Friday, April 6, 2012

Malocclusion in Rabbits

pic of a jersey woolie, that with two teeth clippings 
the tooth issue  went away.


Rabbit teeth keep growing throughout its whole life. It takes a lot of daily chewing and gnawing to keep them worn down to usable lengths

Malocclusion in Rabbits is something to be concerned about


There are several main causes of Malocclusion in rabbits.
·        Hereditary/Genetic. Malocclusion is a hereditary disease that is passed on to the young from adult rabbits that also have the disorder.  Malocclusion is due to an autosomal recessive trait with incomplete penetrance. Rabbits with malocclusion should not be bred and spaying or neutering is highly recommended for any rabbit that has been diagnosed with malocclusion.
·        Face or head trauma. Trauma to the mouth can also cause the teeth to become misaligned which will result in the teeth not grinding down correctly. This is often caused by bunnies pulling on the wire of their cages and so pulling their teeth out of alignment. Most breeders know if they have a ‘wire puller’ in the shed and take precautions to stop them doing it!
·        Poor breeding or malnourishment of the doe or young babies.   It can occur as a result of calcium deficiency which leads to osteomalacia of the jaw which allows the tooth to move in it’s socket.
·        Bacterial infections. Bacterial infections can cause teeth to grow in odd directions.
·        Unsuitable diet. Many rabbit owners think that feeding the well promoted commercial mixes from leading food manufacturers is enough.   They may be‘nutritionally balanced’, but they do not take into account a number of very important factors including the eating pattern of rabbits in the wild, the problems of selective eating, and the lack of abrasive material found naturally in grass.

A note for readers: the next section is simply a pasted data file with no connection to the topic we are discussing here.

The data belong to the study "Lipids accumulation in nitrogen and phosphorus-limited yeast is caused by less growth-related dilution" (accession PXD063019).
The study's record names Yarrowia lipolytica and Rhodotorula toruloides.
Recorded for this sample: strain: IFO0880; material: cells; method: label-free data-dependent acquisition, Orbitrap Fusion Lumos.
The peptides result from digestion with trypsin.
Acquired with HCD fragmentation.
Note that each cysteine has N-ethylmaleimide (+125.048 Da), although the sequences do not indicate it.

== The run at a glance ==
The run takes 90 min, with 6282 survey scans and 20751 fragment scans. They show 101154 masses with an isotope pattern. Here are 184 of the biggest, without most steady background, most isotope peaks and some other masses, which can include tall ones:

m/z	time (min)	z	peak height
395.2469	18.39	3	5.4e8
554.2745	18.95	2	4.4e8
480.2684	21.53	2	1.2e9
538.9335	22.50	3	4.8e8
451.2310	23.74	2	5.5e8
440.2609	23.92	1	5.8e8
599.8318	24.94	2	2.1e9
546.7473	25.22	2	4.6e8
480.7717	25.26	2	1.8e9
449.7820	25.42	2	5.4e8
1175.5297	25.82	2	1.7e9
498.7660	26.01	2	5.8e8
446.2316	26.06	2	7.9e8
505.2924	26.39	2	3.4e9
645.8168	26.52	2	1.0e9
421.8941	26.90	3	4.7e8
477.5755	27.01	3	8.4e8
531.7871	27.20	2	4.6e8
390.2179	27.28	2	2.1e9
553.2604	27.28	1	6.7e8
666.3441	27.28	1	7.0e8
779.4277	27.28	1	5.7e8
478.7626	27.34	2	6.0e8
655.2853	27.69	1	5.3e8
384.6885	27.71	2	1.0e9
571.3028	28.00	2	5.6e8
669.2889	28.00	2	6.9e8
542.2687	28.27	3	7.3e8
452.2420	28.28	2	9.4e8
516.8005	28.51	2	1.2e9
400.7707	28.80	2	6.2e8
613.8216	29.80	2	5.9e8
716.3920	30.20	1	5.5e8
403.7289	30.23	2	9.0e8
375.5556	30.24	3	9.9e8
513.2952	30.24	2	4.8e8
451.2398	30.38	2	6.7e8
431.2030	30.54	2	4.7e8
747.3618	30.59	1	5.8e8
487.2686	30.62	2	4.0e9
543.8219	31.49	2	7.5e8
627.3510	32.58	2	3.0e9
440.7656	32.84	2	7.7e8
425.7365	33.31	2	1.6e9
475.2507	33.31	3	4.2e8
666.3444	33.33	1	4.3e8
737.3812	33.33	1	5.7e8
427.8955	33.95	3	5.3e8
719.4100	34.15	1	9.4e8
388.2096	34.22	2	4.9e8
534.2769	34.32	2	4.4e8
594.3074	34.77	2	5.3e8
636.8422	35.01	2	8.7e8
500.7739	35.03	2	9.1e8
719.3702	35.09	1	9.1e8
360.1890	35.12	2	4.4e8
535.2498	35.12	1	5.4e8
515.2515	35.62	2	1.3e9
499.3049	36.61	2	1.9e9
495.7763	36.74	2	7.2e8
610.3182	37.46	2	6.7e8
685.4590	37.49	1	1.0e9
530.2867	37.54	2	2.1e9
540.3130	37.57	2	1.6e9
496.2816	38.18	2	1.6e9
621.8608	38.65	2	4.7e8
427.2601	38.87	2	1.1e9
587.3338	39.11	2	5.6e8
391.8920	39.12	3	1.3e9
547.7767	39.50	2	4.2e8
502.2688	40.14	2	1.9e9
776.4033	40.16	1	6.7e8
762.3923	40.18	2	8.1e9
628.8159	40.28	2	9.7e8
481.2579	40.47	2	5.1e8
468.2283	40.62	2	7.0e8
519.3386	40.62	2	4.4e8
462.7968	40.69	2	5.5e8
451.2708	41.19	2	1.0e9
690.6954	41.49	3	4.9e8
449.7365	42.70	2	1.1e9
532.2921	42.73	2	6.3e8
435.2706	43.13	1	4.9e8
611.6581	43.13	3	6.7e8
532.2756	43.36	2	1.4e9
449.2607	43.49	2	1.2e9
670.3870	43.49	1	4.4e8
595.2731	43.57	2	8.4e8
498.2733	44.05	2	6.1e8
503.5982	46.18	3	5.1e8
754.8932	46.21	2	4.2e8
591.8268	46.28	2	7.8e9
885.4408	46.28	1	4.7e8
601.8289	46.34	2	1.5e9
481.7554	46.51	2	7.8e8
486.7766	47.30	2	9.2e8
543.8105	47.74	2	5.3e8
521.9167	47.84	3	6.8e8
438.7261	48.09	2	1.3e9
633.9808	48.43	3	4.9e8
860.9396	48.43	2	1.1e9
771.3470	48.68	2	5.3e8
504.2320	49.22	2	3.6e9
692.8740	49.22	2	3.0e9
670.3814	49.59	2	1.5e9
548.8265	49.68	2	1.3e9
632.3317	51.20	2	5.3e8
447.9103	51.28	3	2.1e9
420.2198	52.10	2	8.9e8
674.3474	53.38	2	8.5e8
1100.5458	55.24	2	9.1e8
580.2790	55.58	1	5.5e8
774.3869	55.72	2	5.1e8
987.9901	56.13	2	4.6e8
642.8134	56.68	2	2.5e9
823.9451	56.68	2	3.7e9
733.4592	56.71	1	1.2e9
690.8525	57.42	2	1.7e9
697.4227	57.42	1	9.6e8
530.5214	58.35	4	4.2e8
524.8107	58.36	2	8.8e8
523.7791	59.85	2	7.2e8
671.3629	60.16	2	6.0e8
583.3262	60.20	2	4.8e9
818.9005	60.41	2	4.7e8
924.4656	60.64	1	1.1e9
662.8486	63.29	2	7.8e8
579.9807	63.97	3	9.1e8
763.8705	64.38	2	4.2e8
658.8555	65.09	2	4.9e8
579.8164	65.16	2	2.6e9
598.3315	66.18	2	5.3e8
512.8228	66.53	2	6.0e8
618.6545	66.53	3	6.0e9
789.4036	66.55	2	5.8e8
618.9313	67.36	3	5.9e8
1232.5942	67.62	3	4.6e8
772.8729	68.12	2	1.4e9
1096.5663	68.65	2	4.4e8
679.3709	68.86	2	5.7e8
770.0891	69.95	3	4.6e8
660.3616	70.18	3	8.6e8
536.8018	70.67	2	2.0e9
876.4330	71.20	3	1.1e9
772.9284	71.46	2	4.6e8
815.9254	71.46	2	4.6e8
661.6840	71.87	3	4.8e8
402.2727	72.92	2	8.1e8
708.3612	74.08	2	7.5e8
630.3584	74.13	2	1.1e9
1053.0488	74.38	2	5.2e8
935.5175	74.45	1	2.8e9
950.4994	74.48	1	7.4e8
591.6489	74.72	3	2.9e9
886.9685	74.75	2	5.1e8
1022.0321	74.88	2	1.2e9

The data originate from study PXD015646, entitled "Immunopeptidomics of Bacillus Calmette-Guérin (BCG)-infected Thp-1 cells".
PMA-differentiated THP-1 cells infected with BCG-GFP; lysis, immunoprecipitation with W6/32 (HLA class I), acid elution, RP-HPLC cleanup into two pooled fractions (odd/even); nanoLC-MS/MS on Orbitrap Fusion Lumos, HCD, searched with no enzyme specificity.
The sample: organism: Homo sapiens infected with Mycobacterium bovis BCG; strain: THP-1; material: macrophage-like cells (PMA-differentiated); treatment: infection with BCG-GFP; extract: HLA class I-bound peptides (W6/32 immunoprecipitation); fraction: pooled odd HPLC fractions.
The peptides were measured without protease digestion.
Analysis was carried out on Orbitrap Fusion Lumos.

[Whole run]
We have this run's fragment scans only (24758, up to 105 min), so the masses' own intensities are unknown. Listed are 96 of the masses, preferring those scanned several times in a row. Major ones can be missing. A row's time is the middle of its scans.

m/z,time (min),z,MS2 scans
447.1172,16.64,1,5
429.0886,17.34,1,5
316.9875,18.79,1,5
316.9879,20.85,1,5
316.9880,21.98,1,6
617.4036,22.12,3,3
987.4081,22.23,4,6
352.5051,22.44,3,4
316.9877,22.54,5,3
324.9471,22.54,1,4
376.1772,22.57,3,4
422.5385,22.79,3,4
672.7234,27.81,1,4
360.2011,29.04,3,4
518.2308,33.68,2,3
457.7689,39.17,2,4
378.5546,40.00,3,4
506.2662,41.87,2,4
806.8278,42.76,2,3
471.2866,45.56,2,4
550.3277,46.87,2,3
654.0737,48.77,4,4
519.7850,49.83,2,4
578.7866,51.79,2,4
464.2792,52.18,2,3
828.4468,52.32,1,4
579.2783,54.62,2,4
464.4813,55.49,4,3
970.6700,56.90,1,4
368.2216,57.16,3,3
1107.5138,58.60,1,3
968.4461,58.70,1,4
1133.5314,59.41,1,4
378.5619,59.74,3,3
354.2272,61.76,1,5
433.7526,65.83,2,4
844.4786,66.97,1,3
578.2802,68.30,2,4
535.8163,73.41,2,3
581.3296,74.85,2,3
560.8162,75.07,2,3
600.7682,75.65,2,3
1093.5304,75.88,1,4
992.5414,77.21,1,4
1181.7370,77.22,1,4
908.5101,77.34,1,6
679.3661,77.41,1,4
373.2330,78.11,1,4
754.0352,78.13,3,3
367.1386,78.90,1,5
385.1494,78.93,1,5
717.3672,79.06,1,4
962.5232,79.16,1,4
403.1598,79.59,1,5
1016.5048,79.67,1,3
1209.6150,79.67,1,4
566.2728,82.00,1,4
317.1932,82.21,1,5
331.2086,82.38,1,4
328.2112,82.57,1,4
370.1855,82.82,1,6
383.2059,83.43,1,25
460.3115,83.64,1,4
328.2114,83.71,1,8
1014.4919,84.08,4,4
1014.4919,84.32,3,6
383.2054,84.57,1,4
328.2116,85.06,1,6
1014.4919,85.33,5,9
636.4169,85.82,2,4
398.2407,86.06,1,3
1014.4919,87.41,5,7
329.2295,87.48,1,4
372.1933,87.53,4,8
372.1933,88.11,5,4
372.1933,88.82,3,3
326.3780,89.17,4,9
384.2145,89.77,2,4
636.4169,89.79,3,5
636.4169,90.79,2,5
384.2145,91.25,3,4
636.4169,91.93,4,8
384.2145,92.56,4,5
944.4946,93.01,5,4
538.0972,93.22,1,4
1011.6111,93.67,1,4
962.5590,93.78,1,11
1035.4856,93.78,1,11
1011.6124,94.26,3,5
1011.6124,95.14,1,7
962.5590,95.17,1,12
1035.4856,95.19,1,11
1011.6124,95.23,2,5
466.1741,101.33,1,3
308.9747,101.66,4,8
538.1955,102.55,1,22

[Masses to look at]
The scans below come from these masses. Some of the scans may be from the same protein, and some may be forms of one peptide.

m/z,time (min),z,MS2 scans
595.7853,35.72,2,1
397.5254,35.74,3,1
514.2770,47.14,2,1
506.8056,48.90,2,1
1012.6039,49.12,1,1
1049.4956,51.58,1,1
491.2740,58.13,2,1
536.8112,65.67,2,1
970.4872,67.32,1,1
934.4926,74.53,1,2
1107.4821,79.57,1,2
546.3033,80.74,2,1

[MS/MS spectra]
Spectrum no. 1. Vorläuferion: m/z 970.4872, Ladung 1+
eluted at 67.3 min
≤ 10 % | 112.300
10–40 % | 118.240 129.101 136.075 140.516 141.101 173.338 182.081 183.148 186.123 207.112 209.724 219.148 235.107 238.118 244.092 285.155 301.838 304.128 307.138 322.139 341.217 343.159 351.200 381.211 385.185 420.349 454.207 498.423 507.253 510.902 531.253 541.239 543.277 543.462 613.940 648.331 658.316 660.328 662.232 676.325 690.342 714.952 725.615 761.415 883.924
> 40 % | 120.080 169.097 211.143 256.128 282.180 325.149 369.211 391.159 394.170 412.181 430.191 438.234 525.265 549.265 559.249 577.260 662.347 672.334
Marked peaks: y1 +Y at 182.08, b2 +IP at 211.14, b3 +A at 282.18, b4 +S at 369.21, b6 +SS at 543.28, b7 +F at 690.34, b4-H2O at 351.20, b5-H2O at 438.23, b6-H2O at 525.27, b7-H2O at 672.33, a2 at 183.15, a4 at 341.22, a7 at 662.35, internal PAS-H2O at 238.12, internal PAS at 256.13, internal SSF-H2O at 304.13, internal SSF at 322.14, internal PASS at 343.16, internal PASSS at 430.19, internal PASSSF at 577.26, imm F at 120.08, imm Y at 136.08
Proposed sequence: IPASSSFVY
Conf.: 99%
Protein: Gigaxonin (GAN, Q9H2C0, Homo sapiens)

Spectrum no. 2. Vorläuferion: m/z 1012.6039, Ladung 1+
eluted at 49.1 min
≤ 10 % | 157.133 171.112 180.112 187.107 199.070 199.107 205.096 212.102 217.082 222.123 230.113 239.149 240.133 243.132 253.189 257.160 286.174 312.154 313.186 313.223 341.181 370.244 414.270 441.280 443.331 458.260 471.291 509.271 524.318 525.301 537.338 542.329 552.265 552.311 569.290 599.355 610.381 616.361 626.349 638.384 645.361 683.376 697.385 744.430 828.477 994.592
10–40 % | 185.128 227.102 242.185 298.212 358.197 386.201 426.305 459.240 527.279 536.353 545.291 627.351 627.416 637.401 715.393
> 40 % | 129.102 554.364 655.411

Signs of a problem
The most obvious symptom is overgrown teeth but where this isn’t obvious or hasn’t been picked up the following symptoms can also point to malocclusion:
  • Abbesses in the mouth or jaw
  • Drooling – this can also lead to dermatitis on the chin and chest which becomes itchy and can lead to fur pulling (see below)
  • Fur pulling – this can also be a symptom of a number of other things as well but the most common cause (assuming your bun isn’t pregnant as does pull fur for their nesting boxes) is malocclusion.
  • A swollen jaw
  • Pawing at the mouth
  • Sudden drop in weight (due to bun not being able to eat)

Treatment
- The treatment for malocclusion is having the teeth trimmed every four to six weeks. 
I have to admit, I don't understand the trimming every 4-6 weeks.   Why?   I rescued a rabbit once that apparently had just had it's teeth done the week before, and the person was told to come back in 3-4 weeks.   In that week the rabbits teeth were so badly curled it could not eat.   So in essence it would starve for the next three weeks until it's next appointment.    Can't see that as being good for the rabbit can you?

some helpful articles;

Raising rabbits.com has this one on Rabbit teeth.
- adult onset due to dietary problems, juvenile, wire pullers, jaw breakage - these are all causes.

Rabbit Teeth Issue Survey.
- conclusion that not a lot of differences between rabbit breeds, tend to affect about 1.3% of the rabbit population.

Merck Manual - Dental Malocclusion.
- Malocclusion (mandibular prognathism, brachygnathism) probably is the most common inherited disease in rabbits and leads to overgrowth of incisors with resultant difficulty in eating and drinking.

Malocclusion.   by the Australian National Rabbit Council. 
- Malocclusion,also referred to as buck' teeth or wolf' teeth, is a dental disease that is common in domesticated rabbits. Typically the teeth do not align correctly resulting in such ailments as overgrowth of teeth, sharp spurs on the molars, and curling of the incisors. Immediate treatment is required to ensure the continued health and happiness of your pet rabbit.

This picture courtesy of www.firesmurf.webs.com

 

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